It's a warm, late-August day on Glen Fuller's Western Colorado farm, and a whiff of something vaguely citrus wisps through the air.
It's the smell of hops. The lush vines climb 18-feet high, drooping with cone-shaped flowers, nearly neon in their greenness. Fuller is in the middle of harvest, cutting vines by the row and feeding them through a machine to remove the aromatic cones. Many of his hops will be used nearly immediately, as Front Range brewers gear up for a seasonal brew called a "wet hopped beer."
Google Fiber, move over. With CenturyLink's Tuesday announcement that it would bring ultrafast broadband Internet to Denver, businesses and residents in the Mile High City will have the opportunity access the internet at speeds at up to 1 gigabit per second.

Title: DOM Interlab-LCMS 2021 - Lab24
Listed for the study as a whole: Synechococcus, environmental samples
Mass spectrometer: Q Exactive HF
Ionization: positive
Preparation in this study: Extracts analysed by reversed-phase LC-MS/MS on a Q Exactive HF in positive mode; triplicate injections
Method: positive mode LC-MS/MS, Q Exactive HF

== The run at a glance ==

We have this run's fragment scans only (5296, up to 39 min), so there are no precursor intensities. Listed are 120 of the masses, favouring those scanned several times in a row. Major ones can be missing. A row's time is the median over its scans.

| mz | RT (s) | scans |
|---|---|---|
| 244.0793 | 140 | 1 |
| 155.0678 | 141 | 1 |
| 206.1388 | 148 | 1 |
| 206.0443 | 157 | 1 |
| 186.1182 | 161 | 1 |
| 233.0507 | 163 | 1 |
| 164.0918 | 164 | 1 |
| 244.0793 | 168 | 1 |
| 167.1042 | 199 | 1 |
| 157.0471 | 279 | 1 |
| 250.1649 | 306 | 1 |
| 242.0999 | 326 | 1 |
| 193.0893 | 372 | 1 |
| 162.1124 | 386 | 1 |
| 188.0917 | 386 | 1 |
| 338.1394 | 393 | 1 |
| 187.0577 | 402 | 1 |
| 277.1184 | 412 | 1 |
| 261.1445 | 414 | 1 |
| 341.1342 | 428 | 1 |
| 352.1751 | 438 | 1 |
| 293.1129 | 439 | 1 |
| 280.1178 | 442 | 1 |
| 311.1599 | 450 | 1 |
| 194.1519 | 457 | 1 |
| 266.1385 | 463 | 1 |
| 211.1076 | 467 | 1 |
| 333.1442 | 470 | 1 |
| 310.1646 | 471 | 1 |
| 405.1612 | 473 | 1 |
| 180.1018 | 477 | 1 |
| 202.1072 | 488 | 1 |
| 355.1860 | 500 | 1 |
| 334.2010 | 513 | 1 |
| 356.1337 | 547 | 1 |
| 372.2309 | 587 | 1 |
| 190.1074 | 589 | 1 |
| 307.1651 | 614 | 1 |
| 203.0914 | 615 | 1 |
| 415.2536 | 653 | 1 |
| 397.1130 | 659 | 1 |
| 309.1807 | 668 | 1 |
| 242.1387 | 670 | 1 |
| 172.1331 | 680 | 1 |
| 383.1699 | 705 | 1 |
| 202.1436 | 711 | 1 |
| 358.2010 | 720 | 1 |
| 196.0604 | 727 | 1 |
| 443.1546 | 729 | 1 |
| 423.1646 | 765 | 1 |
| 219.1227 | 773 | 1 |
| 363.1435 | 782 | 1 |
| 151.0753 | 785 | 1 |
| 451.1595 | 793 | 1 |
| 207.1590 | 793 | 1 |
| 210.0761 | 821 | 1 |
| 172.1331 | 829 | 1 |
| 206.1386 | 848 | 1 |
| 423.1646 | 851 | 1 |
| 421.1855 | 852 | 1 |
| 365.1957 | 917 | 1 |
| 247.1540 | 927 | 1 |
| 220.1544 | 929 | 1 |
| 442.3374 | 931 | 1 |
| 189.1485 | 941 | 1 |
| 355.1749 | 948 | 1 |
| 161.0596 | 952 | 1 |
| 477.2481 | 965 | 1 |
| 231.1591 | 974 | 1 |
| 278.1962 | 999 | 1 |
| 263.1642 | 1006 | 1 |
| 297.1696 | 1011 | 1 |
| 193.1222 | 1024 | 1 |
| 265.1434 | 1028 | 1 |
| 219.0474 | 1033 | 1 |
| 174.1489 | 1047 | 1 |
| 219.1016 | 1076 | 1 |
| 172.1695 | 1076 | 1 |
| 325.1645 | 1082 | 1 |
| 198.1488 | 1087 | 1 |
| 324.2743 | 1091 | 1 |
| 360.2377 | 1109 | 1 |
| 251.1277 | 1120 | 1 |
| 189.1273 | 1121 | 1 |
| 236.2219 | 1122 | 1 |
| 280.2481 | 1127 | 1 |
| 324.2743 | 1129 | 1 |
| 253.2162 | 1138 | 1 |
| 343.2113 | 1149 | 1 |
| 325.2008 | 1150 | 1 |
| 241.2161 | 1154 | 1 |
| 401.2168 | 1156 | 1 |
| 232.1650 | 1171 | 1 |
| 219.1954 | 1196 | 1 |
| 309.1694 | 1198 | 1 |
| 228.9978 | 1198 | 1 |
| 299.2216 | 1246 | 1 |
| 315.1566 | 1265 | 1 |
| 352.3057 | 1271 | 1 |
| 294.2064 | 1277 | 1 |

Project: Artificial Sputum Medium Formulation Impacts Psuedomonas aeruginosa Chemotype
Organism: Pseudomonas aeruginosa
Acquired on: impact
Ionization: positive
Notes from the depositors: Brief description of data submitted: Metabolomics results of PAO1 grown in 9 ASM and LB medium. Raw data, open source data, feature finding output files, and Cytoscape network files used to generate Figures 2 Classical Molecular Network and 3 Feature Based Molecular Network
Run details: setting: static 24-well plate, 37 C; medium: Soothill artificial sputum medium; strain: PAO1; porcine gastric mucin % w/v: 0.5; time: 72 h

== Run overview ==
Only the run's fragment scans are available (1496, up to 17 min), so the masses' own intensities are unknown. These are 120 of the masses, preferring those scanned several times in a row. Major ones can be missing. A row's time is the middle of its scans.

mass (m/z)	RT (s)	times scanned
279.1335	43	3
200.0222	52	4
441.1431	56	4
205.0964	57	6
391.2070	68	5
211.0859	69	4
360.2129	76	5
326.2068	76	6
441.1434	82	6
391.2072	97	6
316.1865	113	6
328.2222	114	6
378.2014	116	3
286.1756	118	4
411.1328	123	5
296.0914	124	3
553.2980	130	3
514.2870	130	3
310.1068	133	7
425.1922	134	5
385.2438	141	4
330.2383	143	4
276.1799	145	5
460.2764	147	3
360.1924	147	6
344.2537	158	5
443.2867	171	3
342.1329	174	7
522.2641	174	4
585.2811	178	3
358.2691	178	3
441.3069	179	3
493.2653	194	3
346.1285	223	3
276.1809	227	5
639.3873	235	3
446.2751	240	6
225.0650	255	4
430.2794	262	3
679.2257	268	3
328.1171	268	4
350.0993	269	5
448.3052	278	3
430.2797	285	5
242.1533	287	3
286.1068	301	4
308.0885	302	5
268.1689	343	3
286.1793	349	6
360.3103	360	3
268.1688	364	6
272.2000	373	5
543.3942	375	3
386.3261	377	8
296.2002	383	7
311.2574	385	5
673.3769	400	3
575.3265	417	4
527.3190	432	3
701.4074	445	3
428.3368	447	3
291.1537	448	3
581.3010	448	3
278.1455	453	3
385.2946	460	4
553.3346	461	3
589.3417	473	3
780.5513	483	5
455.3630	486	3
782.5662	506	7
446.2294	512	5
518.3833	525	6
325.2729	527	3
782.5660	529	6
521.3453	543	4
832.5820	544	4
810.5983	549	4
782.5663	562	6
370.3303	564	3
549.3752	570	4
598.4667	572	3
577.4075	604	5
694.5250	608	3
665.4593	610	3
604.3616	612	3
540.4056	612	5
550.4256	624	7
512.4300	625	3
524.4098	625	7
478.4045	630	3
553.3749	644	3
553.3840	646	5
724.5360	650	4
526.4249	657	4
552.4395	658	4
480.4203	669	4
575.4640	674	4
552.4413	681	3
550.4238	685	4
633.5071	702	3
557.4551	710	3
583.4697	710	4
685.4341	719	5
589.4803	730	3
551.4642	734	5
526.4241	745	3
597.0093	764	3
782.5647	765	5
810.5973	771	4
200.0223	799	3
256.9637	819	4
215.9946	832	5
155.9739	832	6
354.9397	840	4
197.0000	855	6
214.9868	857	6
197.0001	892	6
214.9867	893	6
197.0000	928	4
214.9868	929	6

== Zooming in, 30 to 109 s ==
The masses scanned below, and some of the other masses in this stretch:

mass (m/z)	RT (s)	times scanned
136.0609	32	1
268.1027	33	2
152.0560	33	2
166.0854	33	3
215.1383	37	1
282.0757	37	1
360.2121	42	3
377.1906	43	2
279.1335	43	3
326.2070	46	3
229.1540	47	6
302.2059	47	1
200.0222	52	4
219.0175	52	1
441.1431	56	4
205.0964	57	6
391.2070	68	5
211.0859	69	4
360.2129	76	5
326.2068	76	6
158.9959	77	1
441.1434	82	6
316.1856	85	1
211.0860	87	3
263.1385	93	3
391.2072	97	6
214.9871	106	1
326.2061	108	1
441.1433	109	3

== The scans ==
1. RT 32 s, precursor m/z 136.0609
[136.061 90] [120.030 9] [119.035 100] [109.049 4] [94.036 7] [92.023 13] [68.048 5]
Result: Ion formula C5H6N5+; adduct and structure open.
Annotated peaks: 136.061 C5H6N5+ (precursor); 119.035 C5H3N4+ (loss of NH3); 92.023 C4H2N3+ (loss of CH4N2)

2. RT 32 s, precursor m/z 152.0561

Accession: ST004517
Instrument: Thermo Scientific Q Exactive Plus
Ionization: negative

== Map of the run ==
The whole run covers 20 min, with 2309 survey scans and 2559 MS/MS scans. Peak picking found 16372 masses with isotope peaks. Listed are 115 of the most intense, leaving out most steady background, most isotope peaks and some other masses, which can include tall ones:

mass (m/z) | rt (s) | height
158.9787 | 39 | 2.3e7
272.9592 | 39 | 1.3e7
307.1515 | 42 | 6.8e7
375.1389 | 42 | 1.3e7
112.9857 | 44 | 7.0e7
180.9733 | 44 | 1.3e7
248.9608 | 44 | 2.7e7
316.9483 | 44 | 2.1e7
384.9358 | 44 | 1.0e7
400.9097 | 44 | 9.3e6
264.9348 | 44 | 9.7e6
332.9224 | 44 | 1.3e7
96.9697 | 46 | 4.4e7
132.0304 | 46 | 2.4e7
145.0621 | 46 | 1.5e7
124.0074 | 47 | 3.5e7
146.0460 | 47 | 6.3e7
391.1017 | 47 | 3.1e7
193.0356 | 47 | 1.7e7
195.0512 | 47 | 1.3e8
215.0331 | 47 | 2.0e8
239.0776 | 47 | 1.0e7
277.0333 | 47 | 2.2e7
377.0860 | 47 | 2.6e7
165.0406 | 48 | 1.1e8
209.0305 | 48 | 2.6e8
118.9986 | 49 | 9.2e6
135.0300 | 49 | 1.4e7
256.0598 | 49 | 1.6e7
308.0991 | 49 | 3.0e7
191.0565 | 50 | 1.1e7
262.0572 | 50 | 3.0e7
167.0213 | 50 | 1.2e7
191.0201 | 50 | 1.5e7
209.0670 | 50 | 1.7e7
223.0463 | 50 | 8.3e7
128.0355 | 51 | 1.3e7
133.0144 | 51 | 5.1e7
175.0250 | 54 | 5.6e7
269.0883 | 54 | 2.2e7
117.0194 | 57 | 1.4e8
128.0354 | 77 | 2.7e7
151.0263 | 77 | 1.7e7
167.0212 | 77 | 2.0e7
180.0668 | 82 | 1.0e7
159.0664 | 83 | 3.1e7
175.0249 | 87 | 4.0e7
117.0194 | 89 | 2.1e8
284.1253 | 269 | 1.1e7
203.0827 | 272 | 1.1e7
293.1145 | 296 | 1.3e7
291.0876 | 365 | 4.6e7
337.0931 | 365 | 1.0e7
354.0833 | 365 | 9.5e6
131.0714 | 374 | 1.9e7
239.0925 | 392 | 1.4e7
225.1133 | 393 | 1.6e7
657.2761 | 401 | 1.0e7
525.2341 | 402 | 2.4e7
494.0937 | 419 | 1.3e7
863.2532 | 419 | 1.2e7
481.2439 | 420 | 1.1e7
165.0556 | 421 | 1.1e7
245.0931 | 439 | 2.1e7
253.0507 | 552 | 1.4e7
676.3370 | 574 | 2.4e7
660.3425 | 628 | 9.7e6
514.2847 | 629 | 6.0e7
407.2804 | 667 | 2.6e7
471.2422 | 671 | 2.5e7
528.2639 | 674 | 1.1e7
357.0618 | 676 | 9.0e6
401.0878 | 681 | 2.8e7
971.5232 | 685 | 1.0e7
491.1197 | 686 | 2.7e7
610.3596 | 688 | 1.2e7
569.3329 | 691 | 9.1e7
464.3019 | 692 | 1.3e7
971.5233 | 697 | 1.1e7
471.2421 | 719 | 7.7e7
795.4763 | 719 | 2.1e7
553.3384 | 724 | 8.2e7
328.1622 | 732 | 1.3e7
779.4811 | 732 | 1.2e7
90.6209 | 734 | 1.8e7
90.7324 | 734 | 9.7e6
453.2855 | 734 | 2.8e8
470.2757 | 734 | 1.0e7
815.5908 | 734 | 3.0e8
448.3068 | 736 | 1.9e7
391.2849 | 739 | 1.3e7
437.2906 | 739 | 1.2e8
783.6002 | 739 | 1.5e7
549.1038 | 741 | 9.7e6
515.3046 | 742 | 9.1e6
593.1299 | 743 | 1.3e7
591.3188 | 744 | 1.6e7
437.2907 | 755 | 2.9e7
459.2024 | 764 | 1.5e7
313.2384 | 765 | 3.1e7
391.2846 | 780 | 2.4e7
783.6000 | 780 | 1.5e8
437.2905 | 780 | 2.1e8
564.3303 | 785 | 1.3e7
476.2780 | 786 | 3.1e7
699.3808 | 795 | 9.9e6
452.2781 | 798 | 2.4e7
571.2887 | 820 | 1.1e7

But Denver is not the only Colorado city with the option to go superfast online. From the rural to the Front Range, efforts to improve Internet access are spread across the state.
When the city of Longmont's fracking ban was struck down by a Boulder judge, it could have been seen as a setback for those seeking to assert local control over surging oil and gas development along Colorado's populous Front Range.
A longer view of the matter, though, shows that local communities all across the state have exerted control over oil and gas within their boundaries for decades.